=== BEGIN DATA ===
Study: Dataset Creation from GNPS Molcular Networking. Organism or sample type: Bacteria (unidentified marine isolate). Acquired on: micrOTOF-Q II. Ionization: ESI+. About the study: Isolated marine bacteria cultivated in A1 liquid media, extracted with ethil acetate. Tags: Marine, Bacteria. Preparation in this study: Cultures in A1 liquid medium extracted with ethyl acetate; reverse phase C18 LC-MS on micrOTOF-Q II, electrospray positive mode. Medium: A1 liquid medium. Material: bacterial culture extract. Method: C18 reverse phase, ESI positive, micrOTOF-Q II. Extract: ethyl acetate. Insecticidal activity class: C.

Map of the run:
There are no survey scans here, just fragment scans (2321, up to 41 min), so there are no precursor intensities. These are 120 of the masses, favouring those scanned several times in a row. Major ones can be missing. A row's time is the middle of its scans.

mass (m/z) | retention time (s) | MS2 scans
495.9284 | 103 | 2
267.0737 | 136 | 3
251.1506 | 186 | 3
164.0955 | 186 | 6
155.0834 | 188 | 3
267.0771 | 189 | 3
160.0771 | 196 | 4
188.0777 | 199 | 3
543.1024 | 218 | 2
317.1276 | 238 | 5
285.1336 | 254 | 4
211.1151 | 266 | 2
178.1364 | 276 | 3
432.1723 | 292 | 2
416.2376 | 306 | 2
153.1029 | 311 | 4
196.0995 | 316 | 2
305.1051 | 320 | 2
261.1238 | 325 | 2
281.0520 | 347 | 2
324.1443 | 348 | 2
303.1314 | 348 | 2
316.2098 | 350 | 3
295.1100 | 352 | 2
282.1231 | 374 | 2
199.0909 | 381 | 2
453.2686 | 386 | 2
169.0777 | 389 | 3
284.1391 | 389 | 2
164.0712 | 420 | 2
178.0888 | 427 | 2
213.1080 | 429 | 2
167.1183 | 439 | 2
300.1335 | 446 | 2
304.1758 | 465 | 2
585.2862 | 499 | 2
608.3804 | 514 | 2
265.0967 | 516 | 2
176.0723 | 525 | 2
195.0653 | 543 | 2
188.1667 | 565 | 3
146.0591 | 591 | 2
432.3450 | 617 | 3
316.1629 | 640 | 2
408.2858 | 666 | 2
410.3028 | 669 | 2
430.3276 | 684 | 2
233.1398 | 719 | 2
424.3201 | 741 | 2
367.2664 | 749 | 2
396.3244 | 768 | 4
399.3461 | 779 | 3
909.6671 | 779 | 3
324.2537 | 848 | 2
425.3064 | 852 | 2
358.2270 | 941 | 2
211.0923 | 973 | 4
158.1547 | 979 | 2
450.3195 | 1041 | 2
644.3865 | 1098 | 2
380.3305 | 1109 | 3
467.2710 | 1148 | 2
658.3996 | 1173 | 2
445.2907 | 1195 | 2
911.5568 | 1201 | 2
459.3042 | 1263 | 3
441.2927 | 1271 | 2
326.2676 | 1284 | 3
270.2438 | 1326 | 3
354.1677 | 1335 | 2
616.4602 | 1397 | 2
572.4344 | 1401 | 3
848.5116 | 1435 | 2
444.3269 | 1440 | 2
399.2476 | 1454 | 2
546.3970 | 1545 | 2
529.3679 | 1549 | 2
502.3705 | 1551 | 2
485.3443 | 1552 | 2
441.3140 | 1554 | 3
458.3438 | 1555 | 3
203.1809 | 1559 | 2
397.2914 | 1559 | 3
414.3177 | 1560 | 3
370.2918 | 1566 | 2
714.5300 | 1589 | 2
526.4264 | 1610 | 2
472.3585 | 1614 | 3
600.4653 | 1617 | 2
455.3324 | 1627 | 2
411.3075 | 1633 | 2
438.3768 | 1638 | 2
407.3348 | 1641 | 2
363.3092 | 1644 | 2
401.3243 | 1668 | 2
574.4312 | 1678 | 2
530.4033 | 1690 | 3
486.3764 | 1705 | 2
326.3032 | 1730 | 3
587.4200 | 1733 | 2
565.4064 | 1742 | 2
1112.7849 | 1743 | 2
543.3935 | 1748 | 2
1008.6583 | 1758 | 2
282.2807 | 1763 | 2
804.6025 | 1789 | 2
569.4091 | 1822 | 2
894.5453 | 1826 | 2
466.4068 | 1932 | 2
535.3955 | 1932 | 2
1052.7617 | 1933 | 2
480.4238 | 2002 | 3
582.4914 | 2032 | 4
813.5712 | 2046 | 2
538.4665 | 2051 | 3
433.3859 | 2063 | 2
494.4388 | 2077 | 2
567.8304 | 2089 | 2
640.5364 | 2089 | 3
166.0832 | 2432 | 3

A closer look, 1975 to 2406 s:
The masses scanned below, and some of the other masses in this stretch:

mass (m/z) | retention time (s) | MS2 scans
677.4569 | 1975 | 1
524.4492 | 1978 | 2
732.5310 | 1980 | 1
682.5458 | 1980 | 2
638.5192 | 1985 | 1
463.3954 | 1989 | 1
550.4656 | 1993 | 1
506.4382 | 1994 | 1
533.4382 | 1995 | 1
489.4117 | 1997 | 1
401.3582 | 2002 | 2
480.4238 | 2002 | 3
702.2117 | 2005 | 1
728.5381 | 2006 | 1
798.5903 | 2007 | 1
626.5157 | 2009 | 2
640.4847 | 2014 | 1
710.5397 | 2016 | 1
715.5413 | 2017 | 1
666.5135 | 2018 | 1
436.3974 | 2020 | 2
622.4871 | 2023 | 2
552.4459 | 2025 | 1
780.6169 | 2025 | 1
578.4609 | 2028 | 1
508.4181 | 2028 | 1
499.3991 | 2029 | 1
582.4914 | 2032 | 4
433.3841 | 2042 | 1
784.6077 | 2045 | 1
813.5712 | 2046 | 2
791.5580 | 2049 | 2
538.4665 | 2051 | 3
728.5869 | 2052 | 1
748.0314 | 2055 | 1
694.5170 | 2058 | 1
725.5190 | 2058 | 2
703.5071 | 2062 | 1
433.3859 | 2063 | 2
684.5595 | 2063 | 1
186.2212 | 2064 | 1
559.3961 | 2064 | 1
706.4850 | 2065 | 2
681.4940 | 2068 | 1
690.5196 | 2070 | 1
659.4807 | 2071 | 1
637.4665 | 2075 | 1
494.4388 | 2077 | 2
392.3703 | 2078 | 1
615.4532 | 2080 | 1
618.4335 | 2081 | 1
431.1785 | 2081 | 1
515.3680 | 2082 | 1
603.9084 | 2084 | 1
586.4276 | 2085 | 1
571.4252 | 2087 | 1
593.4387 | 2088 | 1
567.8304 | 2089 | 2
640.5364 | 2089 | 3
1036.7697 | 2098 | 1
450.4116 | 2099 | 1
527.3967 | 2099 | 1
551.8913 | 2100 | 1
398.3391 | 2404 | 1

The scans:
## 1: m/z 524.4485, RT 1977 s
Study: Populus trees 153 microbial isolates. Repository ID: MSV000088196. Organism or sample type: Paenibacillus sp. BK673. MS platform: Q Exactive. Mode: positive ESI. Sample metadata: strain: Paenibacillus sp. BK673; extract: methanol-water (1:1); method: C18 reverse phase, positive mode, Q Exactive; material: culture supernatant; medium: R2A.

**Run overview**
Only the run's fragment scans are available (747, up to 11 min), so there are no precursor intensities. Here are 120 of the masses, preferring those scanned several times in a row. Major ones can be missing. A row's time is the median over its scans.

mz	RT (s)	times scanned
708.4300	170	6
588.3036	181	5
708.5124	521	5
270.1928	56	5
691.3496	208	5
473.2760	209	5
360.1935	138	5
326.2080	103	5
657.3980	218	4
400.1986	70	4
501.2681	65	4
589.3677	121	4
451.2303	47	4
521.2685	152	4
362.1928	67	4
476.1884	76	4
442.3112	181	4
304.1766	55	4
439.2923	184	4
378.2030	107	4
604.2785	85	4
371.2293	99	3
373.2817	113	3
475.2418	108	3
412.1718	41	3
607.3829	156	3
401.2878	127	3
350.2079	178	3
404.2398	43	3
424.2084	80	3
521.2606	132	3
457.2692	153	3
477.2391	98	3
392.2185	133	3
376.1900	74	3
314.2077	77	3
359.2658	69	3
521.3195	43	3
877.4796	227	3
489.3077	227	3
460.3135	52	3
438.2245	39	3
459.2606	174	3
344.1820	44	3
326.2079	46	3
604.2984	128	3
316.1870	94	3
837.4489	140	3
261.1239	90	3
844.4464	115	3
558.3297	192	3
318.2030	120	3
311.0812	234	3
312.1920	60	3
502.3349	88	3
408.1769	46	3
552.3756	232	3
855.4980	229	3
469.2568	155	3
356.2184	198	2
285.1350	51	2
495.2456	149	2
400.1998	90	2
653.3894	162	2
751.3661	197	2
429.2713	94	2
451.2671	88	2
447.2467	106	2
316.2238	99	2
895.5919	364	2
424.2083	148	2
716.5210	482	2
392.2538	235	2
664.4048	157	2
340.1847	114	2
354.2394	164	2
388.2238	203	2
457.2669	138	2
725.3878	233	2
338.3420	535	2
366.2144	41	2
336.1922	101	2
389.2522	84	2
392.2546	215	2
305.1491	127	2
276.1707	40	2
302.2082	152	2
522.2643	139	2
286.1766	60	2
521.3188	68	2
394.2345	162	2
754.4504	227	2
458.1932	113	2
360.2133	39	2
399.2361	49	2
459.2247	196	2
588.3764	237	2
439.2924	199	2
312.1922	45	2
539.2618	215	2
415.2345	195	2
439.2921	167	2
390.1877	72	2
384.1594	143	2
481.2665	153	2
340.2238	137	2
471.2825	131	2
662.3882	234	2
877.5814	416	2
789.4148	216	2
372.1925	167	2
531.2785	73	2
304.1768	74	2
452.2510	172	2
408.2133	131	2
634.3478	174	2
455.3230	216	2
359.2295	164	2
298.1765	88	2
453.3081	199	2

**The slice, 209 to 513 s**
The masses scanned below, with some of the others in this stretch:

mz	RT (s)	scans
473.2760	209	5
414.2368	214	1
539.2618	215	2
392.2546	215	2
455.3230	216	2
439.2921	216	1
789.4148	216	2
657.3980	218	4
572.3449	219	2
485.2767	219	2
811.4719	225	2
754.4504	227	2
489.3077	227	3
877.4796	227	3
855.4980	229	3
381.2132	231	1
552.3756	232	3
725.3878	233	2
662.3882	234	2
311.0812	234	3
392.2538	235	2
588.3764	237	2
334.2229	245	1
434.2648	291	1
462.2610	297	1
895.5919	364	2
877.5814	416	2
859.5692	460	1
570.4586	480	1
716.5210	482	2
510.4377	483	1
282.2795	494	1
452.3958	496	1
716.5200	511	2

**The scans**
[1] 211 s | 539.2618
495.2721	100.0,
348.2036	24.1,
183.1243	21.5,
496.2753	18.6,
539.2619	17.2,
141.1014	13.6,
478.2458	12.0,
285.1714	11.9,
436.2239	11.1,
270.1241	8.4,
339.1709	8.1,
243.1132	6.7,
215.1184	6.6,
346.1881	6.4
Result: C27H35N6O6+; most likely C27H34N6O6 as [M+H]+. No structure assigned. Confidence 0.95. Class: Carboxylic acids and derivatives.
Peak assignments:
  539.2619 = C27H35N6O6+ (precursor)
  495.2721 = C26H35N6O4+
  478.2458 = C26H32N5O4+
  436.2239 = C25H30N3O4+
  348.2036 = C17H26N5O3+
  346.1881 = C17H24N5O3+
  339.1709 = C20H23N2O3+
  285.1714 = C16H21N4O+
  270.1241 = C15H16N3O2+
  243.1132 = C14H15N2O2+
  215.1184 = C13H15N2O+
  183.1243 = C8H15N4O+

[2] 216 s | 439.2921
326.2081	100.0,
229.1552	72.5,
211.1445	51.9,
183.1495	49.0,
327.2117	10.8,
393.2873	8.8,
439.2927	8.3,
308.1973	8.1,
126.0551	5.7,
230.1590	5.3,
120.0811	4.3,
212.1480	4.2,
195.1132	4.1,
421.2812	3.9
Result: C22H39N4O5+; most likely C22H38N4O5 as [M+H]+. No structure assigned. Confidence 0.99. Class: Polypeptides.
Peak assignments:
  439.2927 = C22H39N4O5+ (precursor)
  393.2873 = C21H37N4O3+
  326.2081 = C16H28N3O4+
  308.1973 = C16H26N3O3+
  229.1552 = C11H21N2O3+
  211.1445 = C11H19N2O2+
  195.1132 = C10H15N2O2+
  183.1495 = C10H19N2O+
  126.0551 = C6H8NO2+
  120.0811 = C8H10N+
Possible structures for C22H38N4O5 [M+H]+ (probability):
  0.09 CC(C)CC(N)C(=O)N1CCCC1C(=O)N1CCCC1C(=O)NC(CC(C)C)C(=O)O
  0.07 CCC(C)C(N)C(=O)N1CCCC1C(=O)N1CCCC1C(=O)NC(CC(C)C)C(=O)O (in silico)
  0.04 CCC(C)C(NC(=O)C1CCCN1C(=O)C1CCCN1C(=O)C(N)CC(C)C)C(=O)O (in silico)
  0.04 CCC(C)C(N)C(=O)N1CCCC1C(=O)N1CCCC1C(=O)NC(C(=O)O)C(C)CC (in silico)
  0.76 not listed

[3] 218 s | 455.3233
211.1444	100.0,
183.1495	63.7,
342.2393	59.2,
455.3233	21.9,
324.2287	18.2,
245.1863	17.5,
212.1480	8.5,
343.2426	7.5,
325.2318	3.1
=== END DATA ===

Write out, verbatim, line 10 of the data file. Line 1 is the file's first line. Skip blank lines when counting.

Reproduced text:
267.0771 | 189 | 3